FOR IMMEDIATE RELEASE, December 11, 2013
Miller, Attorneys General Question FDA’s Approval
Powerful New Narcotic Painkiller
Zohydro is 5-10 times more powerful than hydrocodone,
FDA did not require abuse safeguards
(DES MOINES, Iowa) Attorney General Tom Miller is urging the U.S. Food and Drug Administration to reconsider its approval of a powerful new narcotic painkiller, or require manufacturers to reformulate the drug to deter its abuse.
In a letter sent Tuesday to the FDA, Miller and a bipartisan group of 28 state and territorial attorneys general wrote that in approving the opioid analgesic Zohydro ER in October, the agency created “the potential to exacerbate our nation’s prescription drug abuse epidemic” because of the drug’s potency and lack of abuse-deterrent properties. The FDA’s approval ran counter to a medical advisory board’s recommendation last December.
“People understand the need for effective painkillers, but it doesn’t make sense that the FDA would approve such a potent narcotic like this without safeguards to stop its abuse,” Miller said. “I’m very concerned that it’s just a matter of time before tragedies occur when people abuse this prescription painkiller.”
Zohydro ER, an extended release opioid painkiller manufactured by Zogenix Inc. of San Diego, California, is made of pure hydrocodone. According to the medical news publication MedPage Today, Zohydro “will come in doses packing five to 10 times more heroin-like narcotic than traditional hydrocodone products such as Vicodin.” The drug is expected to be available beginning next year.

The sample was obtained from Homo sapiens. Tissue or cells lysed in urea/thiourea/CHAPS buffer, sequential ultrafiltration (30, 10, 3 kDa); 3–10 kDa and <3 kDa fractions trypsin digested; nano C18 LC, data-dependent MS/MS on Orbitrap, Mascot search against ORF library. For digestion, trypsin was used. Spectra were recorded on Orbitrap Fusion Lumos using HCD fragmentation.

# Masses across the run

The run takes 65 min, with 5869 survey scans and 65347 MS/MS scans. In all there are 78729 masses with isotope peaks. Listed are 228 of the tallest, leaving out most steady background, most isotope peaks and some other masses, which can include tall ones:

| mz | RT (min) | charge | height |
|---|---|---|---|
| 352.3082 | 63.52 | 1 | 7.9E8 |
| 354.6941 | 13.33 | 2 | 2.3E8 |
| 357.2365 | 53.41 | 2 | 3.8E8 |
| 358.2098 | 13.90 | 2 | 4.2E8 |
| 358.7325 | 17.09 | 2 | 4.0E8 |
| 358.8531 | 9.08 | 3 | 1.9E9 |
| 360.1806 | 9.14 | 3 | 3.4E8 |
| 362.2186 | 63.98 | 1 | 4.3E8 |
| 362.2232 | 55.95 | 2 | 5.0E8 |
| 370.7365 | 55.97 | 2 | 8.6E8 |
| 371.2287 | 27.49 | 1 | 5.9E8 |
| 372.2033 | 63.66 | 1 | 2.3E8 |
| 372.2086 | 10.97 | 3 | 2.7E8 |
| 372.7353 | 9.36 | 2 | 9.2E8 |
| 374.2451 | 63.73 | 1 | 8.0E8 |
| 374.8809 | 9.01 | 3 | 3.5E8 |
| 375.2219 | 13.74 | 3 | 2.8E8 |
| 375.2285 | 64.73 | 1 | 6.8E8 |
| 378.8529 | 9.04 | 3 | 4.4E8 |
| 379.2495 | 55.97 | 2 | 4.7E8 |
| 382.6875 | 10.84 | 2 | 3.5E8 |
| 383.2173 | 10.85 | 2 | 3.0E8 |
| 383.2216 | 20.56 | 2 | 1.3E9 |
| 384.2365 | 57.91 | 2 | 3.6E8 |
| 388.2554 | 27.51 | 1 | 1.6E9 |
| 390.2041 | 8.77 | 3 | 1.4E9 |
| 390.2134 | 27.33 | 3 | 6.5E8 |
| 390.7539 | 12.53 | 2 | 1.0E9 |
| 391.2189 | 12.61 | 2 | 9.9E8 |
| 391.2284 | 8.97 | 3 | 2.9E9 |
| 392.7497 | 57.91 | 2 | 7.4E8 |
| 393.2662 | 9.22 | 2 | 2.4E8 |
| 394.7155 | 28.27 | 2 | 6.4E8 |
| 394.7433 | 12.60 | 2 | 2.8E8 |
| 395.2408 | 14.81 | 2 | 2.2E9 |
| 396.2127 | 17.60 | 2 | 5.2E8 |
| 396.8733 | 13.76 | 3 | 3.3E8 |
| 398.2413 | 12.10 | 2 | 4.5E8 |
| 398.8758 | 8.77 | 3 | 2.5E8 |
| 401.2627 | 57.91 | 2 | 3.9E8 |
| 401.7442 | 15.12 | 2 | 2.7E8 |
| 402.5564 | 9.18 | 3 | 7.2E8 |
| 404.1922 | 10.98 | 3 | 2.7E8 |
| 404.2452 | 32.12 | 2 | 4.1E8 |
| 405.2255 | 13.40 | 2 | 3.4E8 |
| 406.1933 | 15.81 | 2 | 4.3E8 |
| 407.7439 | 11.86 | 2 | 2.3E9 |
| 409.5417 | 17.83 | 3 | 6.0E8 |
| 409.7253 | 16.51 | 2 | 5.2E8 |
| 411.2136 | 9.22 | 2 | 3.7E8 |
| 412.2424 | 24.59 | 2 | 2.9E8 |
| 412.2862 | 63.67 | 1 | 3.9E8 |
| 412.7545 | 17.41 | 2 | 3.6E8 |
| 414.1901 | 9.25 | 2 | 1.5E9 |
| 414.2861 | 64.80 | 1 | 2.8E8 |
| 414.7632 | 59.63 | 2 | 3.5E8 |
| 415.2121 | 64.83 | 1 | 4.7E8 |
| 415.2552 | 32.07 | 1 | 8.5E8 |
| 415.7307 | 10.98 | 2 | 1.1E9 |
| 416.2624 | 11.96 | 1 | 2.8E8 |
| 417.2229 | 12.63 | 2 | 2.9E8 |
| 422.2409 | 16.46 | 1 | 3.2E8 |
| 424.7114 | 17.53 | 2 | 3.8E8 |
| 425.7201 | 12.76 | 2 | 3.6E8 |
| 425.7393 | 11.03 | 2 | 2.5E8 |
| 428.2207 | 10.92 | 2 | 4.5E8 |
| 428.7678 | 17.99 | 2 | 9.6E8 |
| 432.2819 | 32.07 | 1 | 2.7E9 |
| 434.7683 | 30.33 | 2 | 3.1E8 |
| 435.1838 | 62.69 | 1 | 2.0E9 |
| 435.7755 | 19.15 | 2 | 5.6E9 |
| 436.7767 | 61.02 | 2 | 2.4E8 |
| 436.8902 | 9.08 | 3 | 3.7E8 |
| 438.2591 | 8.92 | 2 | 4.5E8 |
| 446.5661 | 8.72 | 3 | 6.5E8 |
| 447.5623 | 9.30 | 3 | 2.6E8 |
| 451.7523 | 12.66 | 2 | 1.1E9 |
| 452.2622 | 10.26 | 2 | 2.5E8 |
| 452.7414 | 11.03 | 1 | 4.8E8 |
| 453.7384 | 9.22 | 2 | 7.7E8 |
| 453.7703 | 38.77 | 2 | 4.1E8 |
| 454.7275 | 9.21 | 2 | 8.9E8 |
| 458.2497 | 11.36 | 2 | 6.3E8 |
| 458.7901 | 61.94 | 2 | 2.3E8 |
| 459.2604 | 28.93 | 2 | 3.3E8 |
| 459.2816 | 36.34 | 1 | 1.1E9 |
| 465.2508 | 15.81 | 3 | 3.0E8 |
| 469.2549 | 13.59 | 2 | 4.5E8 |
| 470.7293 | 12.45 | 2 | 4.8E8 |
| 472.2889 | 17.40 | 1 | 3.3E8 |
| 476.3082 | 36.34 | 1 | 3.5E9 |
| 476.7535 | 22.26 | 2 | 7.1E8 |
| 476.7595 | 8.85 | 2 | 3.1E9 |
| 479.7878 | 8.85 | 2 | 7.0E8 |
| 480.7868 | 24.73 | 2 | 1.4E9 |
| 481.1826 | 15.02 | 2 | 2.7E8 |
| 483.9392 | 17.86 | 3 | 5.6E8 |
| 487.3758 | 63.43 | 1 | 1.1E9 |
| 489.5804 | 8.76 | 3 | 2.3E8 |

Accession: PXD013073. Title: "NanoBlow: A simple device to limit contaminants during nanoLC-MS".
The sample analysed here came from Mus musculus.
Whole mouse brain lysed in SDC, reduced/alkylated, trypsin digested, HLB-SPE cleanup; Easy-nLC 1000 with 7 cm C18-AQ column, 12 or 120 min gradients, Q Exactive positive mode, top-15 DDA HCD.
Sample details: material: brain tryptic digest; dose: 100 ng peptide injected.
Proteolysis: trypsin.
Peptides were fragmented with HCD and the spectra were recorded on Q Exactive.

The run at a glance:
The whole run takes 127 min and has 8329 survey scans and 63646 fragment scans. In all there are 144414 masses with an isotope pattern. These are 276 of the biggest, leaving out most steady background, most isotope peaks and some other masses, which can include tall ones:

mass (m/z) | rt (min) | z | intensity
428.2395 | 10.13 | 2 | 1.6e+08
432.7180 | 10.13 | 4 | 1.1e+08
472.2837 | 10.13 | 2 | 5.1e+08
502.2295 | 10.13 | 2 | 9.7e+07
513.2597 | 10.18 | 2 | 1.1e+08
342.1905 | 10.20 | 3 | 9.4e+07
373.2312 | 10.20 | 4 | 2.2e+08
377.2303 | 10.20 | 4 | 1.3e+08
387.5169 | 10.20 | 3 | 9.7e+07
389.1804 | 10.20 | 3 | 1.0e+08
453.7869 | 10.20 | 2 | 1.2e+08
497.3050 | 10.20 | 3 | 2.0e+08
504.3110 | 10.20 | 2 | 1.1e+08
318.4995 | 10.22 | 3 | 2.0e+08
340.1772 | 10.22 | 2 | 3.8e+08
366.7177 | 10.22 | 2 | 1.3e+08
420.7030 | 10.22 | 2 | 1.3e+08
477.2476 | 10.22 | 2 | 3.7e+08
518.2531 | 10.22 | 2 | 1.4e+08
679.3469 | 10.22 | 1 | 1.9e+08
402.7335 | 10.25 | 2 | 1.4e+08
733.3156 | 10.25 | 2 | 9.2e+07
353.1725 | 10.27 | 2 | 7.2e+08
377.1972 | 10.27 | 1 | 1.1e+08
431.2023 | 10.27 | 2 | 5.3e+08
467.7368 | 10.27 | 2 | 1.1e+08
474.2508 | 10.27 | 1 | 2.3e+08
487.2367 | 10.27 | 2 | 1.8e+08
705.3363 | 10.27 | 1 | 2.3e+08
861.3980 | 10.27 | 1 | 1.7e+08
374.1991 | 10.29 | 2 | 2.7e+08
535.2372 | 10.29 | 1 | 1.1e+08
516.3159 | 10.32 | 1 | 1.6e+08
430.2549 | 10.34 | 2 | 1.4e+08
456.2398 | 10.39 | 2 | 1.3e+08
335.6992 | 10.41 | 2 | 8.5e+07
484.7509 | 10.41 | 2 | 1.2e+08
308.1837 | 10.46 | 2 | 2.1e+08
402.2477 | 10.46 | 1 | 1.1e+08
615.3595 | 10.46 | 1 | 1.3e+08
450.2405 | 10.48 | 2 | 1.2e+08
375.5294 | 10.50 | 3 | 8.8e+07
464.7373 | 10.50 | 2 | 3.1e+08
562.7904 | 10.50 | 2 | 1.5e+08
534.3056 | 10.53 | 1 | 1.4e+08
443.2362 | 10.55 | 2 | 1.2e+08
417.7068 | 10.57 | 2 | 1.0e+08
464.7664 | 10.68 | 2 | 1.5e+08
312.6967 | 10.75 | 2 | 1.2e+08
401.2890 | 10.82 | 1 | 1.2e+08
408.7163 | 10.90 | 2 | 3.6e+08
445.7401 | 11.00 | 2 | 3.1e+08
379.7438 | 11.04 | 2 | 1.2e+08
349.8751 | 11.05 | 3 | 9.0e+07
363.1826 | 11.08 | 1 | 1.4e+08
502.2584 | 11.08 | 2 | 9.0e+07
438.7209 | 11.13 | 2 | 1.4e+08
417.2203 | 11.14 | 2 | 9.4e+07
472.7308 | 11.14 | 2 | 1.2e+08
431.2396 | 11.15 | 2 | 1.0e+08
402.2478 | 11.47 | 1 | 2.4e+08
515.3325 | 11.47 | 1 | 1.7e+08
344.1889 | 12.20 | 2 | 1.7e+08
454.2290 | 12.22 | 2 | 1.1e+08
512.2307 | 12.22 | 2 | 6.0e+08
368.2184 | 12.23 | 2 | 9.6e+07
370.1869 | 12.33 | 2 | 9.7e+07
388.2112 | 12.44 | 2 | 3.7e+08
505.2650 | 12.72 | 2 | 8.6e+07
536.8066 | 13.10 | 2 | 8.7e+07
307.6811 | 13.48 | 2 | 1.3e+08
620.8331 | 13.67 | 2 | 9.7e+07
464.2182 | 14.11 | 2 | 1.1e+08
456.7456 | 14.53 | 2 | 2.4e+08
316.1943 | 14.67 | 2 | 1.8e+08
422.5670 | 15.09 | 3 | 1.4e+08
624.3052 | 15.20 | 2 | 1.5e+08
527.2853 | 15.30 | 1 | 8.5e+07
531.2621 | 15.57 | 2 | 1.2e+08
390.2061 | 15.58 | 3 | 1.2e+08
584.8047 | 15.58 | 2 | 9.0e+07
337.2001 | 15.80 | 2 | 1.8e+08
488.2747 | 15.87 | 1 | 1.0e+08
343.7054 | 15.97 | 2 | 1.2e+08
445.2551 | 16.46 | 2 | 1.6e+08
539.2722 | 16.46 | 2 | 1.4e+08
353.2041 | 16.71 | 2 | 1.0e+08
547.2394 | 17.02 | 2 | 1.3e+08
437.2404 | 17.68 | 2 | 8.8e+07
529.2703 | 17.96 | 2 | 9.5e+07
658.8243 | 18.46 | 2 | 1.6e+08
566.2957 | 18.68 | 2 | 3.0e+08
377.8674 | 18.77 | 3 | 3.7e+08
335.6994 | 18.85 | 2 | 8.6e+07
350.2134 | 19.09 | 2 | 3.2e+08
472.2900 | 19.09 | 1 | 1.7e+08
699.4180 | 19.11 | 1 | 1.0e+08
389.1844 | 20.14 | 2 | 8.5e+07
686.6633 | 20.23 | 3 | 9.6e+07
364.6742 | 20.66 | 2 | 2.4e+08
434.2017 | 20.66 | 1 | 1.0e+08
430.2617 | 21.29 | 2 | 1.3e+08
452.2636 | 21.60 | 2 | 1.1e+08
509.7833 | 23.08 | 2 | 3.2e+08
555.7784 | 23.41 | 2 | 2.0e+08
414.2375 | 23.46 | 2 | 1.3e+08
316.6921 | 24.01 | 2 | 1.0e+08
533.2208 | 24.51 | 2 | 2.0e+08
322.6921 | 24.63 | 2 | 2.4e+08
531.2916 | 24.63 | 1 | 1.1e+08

Opioids are a class of drugs that are similar to morphine and heroin. Medications that fall within this class include hydrocodone (e.g., Vicodin), oxycodone (e.g., OxyContin, Percocet), morphine (e.g., Kadian, Avinza), codeine, and related drugs.
Without abuse-deterrent properties, like tamper-resistant pills with a gel-like consistency, abusers can chew the pills, or crush them to snort or inject.
In March, Miller and state attorneys general sent a letter to the FDA urging the agency to require opioid painkiller manufacturers to produce tamper-resistant generic versions of their prescription drugs.
From 1999 to 2010, the number of U.S. drug poisoning deaths involving any opioid analgesic more than quadrupled, to nearly 17,000, according to the Centers for Disease Control and Prevention.
In 2010 drug manufacturer Purdue Pharma introduced a tamper-resistant form of its best-selling painkiller OxyContin (oxycodone). In November 2012, a study in the American Pain Society’s The Journal of Pain found that tamper-resistant extended-release oxycodone reduced the drug’s abuse by 41 percent. Non-oral abuse dropped by 66 percent, and oral abuse dropped by 17 percent, according to the study.